AHA Staff, May 1989
Barbara Tuchman, 77, twice a Pulitzer Prize winner, died on February 6, 1989. Ms. Tuchman's fourth book, The Guns of August, a study of the background and beginning of World War I, made her a celebrity after its publication in 1962. The book received critical praise and a sturdy niche on the best-seller lists. It also won a Pulitizer Prize.
She won her second Pulitzer Prize for Stilwell and the American Experience in China, 1911-45, a biography of Gen. Joseph W. Stilwell. Her other books include The Zimmermann Telegram, The Proud Tower, A Distant Mirror, and Practicing History, a selection of short writings.
Born in New York, Ms. Tuchman did not choose the leisurely life, but pursued the historian's craft. Possessing neither academic title nor graduate degree, she found the writing life difficult due not out of a lack of credentials but due to gender. "If a man is a writer," she once said, "everybody tiptoes around past the locked door of the breadwinner. But if you're an ordinary female housewife, people say, 'This is just something Barbara wanted to do; it's not professional.'"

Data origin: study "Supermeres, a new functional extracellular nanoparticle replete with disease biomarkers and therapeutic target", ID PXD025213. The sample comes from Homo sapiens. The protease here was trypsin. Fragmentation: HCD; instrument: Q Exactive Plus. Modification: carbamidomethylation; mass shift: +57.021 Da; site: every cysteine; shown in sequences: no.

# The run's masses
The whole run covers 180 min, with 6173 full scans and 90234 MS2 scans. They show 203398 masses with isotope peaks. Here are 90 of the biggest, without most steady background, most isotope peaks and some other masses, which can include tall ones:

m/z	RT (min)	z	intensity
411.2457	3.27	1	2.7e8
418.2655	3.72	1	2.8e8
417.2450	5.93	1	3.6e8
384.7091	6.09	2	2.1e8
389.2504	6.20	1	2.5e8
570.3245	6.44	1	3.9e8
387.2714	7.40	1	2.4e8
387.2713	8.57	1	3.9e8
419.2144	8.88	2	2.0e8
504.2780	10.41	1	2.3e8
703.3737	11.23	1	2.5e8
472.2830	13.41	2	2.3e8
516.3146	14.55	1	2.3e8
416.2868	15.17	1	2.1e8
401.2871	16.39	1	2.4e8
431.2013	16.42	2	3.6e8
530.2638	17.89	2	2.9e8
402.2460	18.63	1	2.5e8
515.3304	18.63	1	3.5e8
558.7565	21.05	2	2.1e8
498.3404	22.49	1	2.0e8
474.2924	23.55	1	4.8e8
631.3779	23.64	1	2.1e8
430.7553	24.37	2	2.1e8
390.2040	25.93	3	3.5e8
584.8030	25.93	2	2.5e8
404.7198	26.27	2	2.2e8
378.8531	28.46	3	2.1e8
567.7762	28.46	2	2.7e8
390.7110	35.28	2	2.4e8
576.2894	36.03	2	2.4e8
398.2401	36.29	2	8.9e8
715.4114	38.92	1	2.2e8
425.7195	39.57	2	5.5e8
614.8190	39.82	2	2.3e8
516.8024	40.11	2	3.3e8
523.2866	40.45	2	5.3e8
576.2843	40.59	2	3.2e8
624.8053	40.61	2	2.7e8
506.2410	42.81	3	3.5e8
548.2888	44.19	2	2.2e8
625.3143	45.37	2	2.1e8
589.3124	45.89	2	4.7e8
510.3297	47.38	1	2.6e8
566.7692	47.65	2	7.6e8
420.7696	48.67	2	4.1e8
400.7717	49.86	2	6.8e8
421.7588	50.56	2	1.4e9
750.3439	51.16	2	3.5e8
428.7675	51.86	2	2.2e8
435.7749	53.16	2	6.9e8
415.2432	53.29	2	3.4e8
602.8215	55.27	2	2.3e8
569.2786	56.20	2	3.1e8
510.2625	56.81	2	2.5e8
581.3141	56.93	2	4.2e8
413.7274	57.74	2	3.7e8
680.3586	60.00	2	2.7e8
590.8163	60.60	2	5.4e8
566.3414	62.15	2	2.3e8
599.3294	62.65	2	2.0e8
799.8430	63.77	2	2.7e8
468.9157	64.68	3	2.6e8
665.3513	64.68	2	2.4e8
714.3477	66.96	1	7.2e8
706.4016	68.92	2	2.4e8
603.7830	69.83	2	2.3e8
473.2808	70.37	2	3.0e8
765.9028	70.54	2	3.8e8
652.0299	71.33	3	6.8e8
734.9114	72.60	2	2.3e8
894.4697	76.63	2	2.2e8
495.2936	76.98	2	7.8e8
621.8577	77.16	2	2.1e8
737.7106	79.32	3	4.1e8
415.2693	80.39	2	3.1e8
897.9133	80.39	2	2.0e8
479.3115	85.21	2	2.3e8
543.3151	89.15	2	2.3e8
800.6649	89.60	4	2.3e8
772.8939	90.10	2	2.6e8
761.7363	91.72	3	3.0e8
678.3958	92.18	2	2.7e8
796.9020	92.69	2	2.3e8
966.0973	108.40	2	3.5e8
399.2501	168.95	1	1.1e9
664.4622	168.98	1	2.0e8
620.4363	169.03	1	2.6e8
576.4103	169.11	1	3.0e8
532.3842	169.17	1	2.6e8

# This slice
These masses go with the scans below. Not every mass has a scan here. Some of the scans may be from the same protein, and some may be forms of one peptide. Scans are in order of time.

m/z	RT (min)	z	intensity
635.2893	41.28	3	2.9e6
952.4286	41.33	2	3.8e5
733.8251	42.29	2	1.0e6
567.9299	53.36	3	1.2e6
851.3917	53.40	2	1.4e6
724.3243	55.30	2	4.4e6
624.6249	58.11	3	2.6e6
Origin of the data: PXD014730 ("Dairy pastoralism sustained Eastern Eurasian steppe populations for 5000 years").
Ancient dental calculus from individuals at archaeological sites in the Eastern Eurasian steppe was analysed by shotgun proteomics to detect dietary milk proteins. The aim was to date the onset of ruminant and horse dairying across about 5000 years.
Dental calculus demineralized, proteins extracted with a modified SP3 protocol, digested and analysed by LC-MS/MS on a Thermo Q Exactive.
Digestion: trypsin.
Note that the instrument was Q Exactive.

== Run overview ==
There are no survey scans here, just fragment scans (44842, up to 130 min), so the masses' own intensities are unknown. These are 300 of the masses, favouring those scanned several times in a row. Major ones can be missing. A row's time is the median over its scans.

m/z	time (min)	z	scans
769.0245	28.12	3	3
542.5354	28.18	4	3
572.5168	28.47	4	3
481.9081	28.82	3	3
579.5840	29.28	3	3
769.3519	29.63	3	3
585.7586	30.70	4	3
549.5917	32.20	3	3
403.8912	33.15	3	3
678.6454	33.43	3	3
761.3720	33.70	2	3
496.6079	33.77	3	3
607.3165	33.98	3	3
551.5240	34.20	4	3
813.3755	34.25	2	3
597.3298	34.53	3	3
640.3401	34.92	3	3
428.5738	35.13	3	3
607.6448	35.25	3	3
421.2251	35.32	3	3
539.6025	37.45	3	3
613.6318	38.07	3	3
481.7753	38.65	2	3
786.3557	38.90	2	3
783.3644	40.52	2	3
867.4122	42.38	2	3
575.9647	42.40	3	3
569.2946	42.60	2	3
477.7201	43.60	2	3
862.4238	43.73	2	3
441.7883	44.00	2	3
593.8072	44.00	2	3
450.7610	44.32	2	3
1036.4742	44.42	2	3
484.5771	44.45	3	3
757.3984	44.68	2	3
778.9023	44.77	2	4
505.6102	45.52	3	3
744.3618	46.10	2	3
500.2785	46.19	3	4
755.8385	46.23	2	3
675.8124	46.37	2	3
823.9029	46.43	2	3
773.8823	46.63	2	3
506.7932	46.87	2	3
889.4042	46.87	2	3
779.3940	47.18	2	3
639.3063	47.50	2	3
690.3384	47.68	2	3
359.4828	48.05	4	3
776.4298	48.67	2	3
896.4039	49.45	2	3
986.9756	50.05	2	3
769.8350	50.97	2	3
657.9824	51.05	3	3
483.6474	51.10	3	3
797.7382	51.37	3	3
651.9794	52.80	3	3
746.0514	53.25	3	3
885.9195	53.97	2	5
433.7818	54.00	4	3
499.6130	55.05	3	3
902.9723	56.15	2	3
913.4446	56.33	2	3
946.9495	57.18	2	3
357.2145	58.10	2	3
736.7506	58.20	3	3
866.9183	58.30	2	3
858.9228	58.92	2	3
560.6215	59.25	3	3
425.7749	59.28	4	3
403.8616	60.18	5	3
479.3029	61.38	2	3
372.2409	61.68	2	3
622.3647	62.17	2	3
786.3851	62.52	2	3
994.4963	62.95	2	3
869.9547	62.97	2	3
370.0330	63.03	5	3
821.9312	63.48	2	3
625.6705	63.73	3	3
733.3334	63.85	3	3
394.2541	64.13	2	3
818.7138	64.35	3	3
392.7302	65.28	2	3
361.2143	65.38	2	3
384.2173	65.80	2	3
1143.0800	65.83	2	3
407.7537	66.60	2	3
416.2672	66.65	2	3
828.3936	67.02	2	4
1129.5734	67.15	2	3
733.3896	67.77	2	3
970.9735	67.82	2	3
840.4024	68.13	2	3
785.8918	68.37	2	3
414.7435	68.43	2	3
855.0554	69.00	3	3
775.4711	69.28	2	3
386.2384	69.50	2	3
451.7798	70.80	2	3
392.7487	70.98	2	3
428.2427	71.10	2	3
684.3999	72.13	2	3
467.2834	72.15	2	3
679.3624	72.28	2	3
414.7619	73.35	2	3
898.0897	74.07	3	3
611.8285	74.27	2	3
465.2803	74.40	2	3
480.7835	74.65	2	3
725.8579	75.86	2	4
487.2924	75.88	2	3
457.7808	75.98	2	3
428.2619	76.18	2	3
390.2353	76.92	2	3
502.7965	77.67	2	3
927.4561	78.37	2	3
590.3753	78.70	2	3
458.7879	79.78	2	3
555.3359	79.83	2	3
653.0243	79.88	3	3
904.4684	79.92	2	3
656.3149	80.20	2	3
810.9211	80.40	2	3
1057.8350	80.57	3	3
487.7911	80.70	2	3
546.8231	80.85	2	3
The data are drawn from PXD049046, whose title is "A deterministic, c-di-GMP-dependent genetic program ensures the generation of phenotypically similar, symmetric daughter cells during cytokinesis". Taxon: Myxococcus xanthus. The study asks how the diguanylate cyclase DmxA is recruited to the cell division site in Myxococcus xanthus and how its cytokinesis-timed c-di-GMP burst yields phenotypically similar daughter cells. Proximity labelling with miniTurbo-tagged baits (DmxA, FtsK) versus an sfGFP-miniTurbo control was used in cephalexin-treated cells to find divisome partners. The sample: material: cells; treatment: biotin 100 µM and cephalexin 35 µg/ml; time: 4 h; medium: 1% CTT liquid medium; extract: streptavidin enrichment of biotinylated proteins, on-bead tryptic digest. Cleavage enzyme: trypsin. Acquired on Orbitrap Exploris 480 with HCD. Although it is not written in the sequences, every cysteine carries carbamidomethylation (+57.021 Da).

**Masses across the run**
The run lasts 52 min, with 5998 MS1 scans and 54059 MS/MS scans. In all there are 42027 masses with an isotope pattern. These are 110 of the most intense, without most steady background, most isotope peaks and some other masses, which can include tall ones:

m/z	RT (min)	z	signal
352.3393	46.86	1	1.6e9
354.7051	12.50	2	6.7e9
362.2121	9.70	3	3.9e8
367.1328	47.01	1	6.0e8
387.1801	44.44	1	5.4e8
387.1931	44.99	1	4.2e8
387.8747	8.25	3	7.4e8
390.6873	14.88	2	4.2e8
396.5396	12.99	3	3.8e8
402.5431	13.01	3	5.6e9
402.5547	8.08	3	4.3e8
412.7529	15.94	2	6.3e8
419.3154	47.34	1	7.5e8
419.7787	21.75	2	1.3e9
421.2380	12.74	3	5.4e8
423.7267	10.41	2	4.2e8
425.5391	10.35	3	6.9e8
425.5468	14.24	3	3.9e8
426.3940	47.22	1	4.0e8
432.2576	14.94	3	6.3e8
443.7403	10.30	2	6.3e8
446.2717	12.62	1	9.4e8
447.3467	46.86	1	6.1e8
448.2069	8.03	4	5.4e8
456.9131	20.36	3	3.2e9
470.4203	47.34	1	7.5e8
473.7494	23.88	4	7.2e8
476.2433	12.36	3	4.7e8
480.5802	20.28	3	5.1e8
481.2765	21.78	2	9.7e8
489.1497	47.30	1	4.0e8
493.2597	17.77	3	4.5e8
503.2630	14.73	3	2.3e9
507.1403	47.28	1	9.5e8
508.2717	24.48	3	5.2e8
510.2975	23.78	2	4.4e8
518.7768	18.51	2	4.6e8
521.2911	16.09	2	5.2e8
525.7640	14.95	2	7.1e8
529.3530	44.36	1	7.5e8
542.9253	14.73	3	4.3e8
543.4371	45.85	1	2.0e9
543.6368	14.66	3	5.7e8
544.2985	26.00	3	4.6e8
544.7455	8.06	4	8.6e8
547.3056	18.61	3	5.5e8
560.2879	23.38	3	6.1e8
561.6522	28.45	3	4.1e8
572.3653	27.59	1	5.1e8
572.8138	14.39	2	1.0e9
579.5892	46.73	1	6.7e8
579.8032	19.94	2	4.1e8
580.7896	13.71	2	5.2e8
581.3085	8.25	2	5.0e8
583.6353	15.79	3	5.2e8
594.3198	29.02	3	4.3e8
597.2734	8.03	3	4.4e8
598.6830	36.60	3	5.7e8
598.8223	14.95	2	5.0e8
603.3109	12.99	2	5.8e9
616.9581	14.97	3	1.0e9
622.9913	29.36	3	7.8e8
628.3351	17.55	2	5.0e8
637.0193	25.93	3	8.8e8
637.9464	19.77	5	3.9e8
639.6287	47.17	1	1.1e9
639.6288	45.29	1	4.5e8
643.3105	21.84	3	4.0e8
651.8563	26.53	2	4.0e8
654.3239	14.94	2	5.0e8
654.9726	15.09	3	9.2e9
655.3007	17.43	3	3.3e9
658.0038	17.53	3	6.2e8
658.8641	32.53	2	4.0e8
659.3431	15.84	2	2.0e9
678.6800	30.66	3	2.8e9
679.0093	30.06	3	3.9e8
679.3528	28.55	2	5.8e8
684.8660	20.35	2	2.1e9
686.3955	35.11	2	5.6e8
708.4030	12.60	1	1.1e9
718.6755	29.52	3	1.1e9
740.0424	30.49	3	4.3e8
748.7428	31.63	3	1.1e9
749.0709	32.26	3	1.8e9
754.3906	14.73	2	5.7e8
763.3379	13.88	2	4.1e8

She received her B.A. in 1933 from Radcliffe College, where she concentrated on history and literature. She took an unpaid job with the American Council of the Institute of Pacific Relations and in the following year, went to Tokyo to help produce up an economic handbook of the Pacific area. While there, she wrote for two journals, Far Eastern Survey and Pacific Affairs. In 1936 she went to work for The Nation, soon afterward, she went to Valencia and Madrid to report on the Spanish Civil War.
By 1939 she returned to New York, and the next year married Dr. Lester Reginald Tuchman, a New York internist. Her first book was Bible and Sword, about the British colonial experience in Israel, and her second book appearing two years later, was The Zimmermann Telegram about a message sent from Berlin to a German diplomat in Mexico in 1917.
A person who could command respect, Ms. Tuchman had a firm sense of her vocation as historian. She understood the first task of any good writer was to obtain and hold the reader's interest by not getting bogged down in unimportant details of research.
Ms. Tuchman is survived by her husband, who is an professor emeritus of clinical medicine at the Mount Sinai School of Medicine; a sister, three daughters, and four grandchildren.